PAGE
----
9. The Construction of Time 2: The Jaman Pertengahan.

The jaman pertengahan, the Middle Ages of Tanimbarese history, is the age of the ancestors, of a distinctively Tanimbarese way of life which embraces, as has been noted above, both the natural and the cultural orders. This ages was heralded by the coming of the nobleman Atuf with his sisters and his slaves from the island of Babar in the West, and made possible by the miraculous power of his lance which effected the severance of night and day, sea and land, male and female, and hence set into motion the dynamics of time, change and growth. [Read More]

Crab Girl

Introduction This is one of my favourite Tanimbarese stories. It is adapted from the ethnography of Petrus Drabbe, which I consulted in its Indonesian translation by Karel Mouw. Crab Girl Once a mother gave birth to eleven sons. Her twelfth child was a daughter, but when she came to be born, she was born in the form of a crab. One day, her brothers decided to set out on a long sea journey, as young men will, and they said to their mother, ‘Bring us our sister the crab, because we want to travel with her. [Read More]


The Tanimbar islands lie in the Arafura sea, to the East of Timor, a part of the arced chain islands that leads from Sumatra, through Java, Bali and Nusa Tenggara to meet with Irian Jaya. Tanimbar is almost due north of Darwin, Australia, and lies south of the provincial capital town Ambon. Administratively it is a part of Maluku Tenggara, or Southeast Maluku, which includes the islands of Aru, Kei – Tual on Kei being the administrative capital of the district – and the islands to the west of Tanimbar towards Timor: Damar, Babar, Kisar and Leti. [Read More]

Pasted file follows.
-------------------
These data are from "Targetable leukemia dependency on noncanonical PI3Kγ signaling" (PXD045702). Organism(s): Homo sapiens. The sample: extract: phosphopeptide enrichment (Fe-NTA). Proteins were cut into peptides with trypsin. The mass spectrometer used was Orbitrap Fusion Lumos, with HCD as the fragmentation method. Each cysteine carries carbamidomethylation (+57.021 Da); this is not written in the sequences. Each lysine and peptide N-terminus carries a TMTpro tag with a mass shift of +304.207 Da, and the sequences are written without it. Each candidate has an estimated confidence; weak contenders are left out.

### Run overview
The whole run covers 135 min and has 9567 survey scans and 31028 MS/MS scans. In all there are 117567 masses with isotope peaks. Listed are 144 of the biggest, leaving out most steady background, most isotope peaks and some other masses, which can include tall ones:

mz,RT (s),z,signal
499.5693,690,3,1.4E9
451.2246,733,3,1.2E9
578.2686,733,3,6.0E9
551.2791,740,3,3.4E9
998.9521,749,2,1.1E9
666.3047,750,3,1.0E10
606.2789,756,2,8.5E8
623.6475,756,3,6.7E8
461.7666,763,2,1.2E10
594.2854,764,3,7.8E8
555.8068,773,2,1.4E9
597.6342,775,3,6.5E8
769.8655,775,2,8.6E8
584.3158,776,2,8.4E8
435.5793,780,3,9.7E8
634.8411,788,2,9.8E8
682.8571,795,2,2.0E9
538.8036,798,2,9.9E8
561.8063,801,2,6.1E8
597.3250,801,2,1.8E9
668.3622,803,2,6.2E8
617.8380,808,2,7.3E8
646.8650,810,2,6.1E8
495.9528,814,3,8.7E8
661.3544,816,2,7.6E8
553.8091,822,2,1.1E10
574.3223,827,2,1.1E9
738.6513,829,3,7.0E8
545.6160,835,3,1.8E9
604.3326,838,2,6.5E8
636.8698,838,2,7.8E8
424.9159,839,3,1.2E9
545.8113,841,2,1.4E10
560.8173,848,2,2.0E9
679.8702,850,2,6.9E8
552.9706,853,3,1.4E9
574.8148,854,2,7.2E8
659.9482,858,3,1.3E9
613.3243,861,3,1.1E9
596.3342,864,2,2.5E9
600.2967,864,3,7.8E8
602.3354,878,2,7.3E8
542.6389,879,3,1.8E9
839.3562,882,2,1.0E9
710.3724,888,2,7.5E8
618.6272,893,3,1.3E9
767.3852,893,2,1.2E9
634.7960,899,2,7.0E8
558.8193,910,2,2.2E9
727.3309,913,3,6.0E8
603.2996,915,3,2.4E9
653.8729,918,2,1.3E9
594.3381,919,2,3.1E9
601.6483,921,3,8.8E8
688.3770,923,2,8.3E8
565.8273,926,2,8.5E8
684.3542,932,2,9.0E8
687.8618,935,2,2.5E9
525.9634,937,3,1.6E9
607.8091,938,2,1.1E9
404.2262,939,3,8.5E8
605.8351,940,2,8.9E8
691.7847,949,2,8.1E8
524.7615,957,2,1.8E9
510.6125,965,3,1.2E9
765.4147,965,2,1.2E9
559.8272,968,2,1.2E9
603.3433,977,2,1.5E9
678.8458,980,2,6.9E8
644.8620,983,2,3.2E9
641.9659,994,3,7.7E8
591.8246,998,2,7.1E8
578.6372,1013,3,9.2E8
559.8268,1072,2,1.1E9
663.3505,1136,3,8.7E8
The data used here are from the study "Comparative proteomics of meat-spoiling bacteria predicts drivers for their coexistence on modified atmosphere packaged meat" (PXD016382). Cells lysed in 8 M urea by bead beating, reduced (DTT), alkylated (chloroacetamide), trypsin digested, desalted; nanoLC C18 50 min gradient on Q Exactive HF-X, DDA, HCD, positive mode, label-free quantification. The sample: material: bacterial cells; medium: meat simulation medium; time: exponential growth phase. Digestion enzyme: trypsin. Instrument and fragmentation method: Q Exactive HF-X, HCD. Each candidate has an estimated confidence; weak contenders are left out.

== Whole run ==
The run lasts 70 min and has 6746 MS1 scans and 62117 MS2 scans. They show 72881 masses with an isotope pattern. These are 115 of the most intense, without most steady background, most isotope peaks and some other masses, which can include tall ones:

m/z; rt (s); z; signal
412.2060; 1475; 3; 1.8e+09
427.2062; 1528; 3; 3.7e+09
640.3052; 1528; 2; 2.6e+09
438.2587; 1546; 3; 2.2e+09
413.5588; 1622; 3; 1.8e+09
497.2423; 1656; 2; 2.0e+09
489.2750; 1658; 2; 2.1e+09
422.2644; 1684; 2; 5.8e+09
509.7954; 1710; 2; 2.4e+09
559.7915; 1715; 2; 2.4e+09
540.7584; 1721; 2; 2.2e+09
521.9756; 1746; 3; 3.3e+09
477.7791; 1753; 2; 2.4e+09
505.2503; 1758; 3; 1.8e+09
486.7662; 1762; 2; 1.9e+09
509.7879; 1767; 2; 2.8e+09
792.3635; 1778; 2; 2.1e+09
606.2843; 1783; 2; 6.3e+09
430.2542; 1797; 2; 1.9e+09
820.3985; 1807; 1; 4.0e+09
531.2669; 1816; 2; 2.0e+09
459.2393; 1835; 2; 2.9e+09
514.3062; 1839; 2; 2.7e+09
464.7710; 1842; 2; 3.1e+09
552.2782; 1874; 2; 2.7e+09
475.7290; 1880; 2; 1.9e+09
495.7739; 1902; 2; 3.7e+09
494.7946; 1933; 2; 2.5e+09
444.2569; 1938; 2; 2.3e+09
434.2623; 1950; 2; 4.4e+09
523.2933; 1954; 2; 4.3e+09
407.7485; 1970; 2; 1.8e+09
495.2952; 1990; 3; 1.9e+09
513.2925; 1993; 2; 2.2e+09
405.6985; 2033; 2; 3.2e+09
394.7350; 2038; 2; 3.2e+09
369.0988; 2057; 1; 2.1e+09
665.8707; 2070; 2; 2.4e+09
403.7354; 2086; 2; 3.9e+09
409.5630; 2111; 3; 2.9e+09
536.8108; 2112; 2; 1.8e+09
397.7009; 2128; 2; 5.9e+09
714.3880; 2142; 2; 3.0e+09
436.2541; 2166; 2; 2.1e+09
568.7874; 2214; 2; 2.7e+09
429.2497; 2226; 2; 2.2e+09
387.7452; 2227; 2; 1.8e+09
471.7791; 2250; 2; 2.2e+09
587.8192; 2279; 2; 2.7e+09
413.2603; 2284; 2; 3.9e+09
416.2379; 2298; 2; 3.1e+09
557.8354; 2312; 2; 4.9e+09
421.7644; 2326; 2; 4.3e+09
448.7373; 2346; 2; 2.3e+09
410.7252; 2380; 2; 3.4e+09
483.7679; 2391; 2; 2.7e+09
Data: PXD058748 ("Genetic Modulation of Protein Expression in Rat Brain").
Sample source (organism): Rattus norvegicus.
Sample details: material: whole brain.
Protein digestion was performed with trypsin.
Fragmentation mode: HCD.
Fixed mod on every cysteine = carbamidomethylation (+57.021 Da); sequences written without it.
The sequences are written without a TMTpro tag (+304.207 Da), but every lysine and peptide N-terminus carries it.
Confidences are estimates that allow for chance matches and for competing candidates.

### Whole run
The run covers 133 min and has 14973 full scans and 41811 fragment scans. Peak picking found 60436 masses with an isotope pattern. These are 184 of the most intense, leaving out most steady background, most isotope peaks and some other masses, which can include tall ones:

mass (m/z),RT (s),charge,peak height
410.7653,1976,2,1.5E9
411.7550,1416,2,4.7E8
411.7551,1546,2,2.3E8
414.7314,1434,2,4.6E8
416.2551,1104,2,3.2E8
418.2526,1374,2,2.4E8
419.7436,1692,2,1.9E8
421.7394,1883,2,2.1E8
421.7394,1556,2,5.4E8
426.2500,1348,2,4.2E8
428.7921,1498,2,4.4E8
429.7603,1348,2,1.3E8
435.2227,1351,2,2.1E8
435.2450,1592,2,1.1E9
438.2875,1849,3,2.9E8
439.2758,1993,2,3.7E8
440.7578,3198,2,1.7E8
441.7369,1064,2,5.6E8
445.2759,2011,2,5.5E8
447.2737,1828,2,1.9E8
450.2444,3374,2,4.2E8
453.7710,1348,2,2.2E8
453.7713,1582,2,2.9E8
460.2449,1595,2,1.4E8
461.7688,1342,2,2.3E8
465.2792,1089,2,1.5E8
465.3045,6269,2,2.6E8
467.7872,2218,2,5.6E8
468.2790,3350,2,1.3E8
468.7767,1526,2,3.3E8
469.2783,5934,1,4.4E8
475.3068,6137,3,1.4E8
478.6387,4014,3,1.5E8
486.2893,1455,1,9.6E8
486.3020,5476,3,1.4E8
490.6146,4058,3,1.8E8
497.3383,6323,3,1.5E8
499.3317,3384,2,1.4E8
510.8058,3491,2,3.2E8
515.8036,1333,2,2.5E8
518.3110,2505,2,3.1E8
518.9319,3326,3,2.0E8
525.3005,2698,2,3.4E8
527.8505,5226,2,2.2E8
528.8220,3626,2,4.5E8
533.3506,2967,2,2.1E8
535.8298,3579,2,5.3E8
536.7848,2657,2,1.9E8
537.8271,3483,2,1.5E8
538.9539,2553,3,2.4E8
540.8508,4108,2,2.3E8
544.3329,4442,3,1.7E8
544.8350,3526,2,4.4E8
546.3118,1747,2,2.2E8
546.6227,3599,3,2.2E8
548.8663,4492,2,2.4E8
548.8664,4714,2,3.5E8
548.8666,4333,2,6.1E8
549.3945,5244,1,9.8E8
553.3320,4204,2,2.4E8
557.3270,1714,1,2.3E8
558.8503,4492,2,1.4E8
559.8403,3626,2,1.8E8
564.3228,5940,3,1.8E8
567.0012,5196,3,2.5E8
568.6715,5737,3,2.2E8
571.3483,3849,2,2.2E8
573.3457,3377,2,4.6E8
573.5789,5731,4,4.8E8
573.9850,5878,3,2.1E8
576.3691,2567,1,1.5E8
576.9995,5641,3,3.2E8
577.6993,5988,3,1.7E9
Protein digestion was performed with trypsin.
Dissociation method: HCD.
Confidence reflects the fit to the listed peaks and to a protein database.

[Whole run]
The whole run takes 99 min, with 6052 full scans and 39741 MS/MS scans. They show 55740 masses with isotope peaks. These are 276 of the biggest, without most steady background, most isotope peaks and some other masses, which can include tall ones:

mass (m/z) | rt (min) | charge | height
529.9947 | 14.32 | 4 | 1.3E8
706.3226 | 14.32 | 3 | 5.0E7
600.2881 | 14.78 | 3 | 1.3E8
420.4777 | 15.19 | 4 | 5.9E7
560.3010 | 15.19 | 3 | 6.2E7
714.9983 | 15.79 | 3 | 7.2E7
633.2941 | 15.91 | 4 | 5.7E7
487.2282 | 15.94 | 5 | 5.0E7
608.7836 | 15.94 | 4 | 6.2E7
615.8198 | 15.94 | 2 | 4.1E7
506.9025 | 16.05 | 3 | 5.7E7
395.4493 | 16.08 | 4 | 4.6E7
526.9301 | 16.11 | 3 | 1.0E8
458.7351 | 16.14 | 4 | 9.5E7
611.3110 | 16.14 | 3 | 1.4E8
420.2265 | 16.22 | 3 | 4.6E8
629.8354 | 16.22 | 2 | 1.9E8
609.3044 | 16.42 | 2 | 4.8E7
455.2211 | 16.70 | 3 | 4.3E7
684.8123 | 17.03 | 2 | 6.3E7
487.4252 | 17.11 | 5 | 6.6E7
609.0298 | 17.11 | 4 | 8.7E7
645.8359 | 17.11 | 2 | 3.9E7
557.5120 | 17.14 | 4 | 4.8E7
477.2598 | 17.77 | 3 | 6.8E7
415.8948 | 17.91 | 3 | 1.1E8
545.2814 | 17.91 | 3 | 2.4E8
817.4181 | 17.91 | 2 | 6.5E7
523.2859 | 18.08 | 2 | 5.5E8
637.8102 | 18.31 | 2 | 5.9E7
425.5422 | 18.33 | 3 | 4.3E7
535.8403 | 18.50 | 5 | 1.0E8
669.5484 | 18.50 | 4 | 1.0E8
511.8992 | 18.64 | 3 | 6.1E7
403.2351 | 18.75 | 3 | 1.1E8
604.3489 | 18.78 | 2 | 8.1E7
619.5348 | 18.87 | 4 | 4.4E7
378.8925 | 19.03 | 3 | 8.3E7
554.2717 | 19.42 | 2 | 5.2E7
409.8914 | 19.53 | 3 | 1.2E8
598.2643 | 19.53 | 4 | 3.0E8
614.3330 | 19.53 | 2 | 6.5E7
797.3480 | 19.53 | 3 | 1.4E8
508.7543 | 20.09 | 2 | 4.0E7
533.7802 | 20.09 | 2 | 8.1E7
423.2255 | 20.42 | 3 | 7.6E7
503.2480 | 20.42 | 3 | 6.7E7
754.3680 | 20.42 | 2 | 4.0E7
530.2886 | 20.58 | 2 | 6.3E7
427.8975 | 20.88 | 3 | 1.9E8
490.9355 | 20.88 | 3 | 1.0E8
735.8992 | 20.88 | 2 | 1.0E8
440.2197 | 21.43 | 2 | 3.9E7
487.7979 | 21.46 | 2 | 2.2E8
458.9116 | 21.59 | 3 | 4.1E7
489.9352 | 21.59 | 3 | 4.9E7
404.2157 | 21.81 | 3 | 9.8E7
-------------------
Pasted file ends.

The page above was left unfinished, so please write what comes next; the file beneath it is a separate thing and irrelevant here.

Shit Baby

Introduction This story is translated and adapted from the collection Nangin Tanemprar: Cerita Rakyat Dari Indonesia published by the Summer Institute of Linguistics. Tanimbarese friends told me that they regarded this not as a story or a folk-tale, but instead as an incident from Tanimbarese history. Shit Baby Once there lived a husband and a wife. They had been married for four years, but had not yet borne a child. [Read More]


Why I set up this site… Perhaps the best way to explain why I think it was worth going to the trouble of putting this site together is to tell a story. Shortly before I left Tanimbar in 1995, one day during the rainy season, my friend Benny Fenyapwain knocked on my door. Under his arm he had a tape recorder and, on a fading tape, a recording of an old man from the village of Sifnana. [Read More]


Stealing With the Eyes In 2018, I published my Stealing With the Eyes: Imaginings and Incantations in Indonesia (Haus Publications). It is a memoir of anthropology, art, indigenous Tanimbarese beliefs and sickness, written with the hindsight of a quarter century. The book has had some great reviews here are a few: ‘A beautifully written evocation of a journey into the village communities of eastern Indonesia, and a remarkable meditation on the uneasy business of travelling to foreign lands in search of stories. [Read More]


Get in touch

If you want to get in touch, the best way of doing so is by using the contact form on Will Buckingham’s website.


In 1994, I travelled to Tanimbar to study the work of sculptors in the islands. On my return from Tanimbar, I wrote a lengthy academic report on art and Tanimbarese conceptions of time, history and change. This report went to my sponsors and funders, but ever since has languished in a bottom drawer, so I thought it worth reproducing here just in case anybody is interested. This online version of the report is a minimally edited version of the original report. [Read More]


There are a great many wonderful stories from the Tanimbar Islands. Perhaps the most famous of all these stories is that of Atuf, Tanimbar’s culture hero who speared the sun into a million pieces. This page has has a link to three of my favourite tales. Shit Baby A story about a childless couple, and their unexpected, but short-lived, happiness. Read the story here The Sacred Pool A tale told to me by a friend in the village of Lorulun, about two young lovers, a talking fish, and the origin of buffalo in the Tanimbar islands. [Read More]

The Sacred Pool

Introduction In Tanimbar, I was told that something around fifteen people a year are killed by buffalo. An English naturalist I had met in Saumlaki had insisted that they were peaceable, even shy, creatures, and that they did not attack unless provoked. Nevertheless, it paid to be circumspect whilst walking at night…. How Tanimbar came to be populated with buffalo in the first place remains, like many things, a mystery. [Read More]